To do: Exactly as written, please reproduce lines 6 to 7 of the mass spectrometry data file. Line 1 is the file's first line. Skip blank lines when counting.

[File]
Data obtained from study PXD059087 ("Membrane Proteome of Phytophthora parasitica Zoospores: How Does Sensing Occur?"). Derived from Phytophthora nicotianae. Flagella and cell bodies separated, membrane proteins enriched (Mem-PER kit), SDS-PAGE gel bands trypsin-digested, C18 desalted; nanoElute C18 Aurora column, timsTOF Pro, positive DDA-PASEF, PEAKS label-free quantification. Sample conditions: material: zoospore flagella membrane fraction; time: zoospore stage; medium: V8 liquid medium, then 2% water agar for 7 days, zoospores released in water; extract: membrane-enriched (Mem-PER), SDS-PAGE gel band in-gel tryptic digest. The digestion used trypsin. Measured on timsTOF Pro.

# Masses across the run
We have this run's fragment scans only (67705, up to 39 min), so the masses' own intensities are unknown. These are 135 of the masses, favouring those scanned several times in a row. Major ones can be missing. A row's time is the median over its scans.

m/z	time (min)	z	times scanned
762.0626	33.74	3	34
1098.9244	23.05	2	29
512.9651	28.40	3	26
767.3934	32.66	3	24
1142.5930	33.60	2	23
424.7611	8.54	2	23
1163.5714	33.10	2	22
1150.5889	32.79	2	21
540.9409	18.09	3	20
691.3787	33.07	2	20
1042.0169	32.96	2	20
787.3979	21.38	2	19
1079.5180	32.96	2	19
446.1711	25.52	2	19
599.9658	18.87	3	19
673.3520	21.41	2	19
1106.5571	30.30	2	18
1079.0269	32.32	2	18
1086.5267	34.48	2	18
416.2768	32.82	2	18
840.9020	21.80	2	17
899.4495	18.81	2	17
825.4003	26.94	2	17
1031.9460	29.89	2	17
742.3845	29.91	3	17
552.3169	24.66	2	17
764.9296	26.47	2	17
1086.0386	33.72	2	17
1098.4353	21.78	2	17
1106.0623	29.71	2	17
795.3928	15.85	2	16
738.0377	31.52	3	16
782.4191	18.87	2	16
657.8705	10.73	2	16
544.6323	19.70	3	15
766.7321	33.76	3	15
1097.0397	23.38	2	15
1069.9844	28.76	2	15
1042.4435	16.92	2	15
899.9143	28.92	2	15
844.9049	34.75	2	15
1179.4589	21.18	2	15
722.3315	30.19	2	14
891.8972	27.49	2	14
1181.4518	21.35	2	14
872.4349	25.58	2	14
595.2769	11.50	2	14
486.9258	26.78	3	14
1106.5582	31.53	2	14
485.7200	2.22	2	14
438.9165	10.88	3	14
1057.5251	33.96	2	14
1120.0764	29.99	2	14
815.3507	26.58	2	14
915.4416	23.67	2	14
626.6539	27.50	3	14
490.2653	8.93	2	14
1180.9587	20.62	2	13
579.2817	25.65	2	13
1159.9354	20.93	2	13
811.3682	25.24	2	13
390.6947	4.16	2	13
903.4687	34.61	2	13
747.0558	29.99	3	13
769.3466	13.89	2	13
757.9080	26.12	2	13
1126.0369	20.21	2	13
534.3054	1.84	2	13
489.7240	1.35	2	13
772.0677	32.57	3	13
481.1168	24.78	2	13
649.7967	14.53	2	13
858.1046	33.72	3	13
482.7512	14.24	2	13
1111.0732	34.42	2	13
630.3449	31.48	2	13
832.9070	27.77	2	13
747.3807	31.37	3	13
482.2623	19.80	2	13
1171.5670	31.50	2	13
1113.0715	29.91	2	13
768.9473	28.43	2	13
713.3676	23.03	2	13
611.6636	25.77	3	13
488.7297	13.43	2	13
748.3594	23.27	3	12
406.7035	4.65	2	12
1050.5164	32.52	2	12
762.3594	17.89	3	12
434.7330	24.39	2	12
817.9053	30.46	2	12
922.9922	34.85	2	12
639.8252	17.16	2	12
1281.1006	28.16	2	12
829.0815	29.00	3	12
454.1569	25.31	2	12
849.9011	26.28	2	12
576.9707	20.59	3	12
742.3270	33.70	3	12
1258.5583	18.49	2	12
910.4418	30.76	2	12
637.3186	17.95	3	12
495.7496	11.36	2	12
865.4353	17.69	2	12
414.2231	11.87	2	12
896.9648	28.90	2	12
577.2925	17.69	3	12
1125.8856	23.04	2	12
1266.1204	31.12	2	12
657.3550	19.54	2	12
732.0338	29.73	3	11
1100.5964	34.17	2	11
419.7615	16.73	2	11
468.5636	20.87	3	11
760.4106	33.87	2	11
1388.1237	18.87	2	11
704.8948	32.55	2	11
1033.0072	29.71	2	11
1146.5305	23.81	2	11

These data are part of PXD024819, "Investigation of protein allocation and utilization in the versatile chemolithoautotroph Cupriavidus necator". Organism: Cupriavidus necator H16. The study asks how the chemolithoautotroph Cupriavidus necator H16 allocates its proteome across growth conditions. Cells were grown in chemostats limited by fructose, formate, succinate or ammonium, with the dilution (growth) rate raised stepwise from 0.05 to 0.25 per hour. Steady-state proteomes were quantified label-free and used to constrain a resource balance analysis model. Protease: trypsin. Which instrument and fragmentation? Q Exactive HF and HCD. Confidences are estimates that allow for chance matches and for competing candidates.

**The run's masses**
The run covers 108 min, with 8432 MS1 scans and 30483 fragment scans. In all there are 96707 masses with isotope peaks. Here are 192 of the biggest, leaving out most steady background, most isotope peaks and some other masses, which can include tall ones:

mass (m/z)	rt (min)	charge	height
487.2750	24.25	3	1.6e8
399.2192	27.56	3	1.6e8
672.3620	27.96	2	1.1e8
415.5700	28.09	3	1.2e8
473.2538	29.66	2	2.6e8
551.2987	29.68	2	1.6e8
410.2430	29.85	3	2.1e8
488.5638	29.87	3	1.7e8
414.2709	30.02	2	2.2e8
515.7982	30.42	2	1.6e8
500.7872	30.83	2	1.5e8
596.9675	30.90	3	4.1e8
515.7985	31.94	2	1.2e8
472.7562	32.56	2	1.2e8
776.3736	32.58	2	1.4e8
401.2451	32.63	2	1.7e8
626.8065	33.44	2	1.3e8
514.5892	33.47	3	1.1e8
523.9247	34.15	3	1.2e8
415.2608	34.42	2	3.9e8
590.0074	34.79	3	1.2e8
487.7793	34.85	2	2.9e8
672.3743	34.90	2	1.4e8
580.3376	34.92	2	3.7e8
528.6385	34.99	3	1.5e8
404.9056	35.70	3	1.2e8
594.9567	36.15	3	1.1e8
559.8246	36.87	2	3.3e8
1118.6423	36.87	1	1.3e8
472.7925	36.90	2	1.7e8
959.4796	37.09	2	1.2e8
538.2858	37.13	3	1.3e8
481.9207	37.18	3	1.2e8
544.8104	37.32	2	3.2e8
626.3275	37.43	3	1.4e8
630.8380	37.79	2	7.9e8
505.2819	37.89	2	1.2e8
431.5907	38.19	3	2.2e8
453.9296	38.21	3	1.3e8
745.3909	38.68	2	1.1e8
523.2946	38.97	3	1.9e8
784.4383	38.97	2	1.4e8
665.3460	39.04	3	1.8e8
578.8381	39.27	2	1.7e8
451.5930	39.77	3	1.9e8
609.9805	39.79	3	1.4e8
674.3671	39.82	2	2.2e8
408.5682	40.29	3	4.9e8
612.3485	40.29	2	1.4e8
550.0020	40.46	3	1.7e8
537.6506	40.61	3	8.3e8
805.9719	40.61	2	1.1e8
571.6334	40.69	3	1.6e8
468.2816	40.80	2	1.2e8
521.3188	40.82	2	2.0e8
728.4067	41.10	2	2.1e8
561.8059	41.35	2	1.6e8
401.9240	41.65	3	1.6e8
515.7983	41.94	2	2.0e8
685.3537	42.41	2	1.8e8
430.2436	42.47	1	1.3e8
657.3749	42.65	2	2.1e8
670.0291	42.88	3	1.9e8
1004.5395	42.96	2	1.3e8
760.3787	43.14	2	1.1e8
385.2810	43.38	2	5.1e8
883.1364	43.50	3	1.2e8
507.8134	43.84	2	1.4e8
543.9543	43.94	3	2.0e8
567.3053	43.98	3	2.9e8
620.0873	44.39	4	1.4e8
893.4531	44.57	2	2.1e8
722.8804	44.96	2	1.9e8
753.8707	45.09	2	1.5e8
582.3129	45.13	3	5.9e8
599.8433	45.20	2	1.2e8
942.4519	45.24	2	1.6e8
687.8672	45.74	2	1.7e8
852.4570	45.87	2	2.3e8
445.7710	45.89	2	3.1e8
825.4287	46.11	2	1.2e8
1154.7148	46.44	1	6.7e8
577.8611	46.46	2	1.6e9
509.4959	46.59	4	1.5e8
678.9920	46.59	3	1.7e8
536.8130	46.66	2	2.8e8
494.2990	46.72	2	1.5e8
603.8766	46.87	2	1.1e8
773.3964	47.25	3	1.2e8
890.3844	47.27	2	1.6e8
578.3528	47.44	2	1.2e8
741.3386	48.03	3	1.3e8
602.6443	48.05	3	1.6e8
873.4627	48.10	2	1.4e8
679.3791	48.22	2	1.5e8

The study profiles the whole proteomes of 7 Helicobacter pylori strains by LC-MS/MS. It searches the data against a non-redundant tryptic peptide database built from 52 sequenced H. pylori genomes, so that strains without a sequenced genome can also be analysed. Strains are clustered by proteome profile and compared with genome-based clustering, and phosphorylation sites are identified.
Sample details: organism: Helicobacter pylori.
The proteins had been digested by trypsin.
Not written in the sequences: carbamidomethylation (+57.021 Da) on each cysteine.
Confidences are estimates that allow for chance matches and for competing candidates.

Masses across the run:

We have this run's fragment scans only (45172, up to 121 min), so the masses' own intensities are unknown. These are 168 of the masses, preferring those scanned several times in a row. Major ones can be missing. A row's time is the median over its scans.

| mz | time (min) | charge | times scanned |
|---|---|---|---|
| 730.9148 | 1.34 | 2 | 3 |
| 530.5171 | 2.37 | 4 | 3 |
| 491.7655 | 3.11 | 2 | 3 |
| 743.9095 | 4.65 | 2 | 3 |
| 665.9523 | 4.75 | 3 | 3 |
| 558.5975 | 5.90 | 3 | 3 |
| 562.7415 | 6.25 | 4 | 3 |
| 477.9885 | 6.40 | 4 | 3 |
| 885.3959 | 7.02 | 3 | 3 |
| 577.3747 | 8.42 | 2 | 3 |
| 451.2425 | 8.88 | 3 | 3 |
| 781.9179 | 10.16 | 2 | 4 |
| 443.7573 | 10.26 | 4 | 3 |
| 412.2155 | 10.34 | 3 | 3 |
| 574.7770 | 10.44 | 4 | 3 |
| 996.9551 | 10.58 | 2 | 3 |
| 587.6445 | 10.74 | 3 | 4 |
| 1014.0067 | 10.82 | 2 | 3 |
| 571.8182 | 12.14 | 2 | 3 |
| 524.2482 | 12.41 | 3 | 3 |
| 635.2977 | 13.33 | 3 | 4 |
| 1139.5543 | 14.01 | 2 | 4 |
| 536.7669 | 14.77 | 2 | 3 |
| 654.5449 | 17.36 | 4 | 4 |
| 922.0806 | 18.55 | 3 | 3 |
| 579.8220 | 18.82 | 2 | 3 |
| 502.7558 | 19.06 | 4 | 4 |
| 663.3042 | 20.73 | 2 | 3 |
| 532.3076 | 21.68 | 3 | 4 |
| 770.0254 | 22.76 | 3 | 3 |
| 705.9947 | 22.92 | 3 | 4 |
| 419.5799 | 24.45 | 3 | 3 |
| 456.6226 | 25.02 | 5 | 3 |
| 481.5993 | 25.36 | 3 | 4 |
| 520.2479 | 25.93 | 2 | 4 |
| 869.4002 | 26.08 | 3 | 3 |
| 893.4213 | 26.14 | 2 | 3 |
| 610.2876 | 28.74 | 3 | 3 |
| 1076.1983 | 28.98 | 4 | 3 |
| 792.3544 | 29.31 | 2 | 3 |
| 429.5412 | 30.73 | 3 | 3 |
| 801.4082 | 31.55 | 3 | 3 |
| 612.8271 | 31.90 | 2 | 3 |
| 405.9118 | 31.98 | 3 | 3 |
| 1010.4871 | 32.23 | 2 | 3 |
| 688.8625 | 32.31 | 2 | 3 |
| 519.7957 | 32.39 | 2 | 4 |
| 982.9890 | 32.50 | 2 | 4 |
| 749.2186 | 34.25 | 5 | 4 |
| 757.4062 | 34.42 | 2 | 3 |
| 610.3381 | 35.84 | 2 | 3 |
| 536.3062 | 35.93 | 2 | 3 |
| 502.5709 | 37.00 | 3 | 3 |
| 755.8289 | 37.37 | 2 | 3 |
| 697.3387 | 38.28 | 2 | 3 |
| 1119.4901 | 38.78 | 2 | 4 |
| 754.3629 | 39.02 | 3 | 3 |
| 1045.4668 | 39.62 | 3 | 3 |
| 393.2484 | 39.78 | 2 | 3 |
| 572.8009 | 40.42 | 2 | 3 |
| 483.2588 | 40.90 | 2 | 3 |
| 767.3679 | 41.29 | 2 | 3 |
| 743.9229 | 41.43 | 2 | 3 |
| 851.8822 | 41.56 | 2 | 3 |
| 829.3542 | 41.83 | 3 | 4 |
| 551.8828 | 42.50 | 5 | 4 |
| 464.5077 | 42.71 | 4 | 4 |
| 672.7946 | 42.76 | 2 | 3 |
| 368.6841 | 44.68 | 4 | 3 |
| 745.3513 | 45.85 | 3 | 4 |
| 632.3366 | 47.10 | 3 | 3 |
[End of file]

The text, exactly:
1098.9244	23.05	2	29
512.9651	28.40	3	26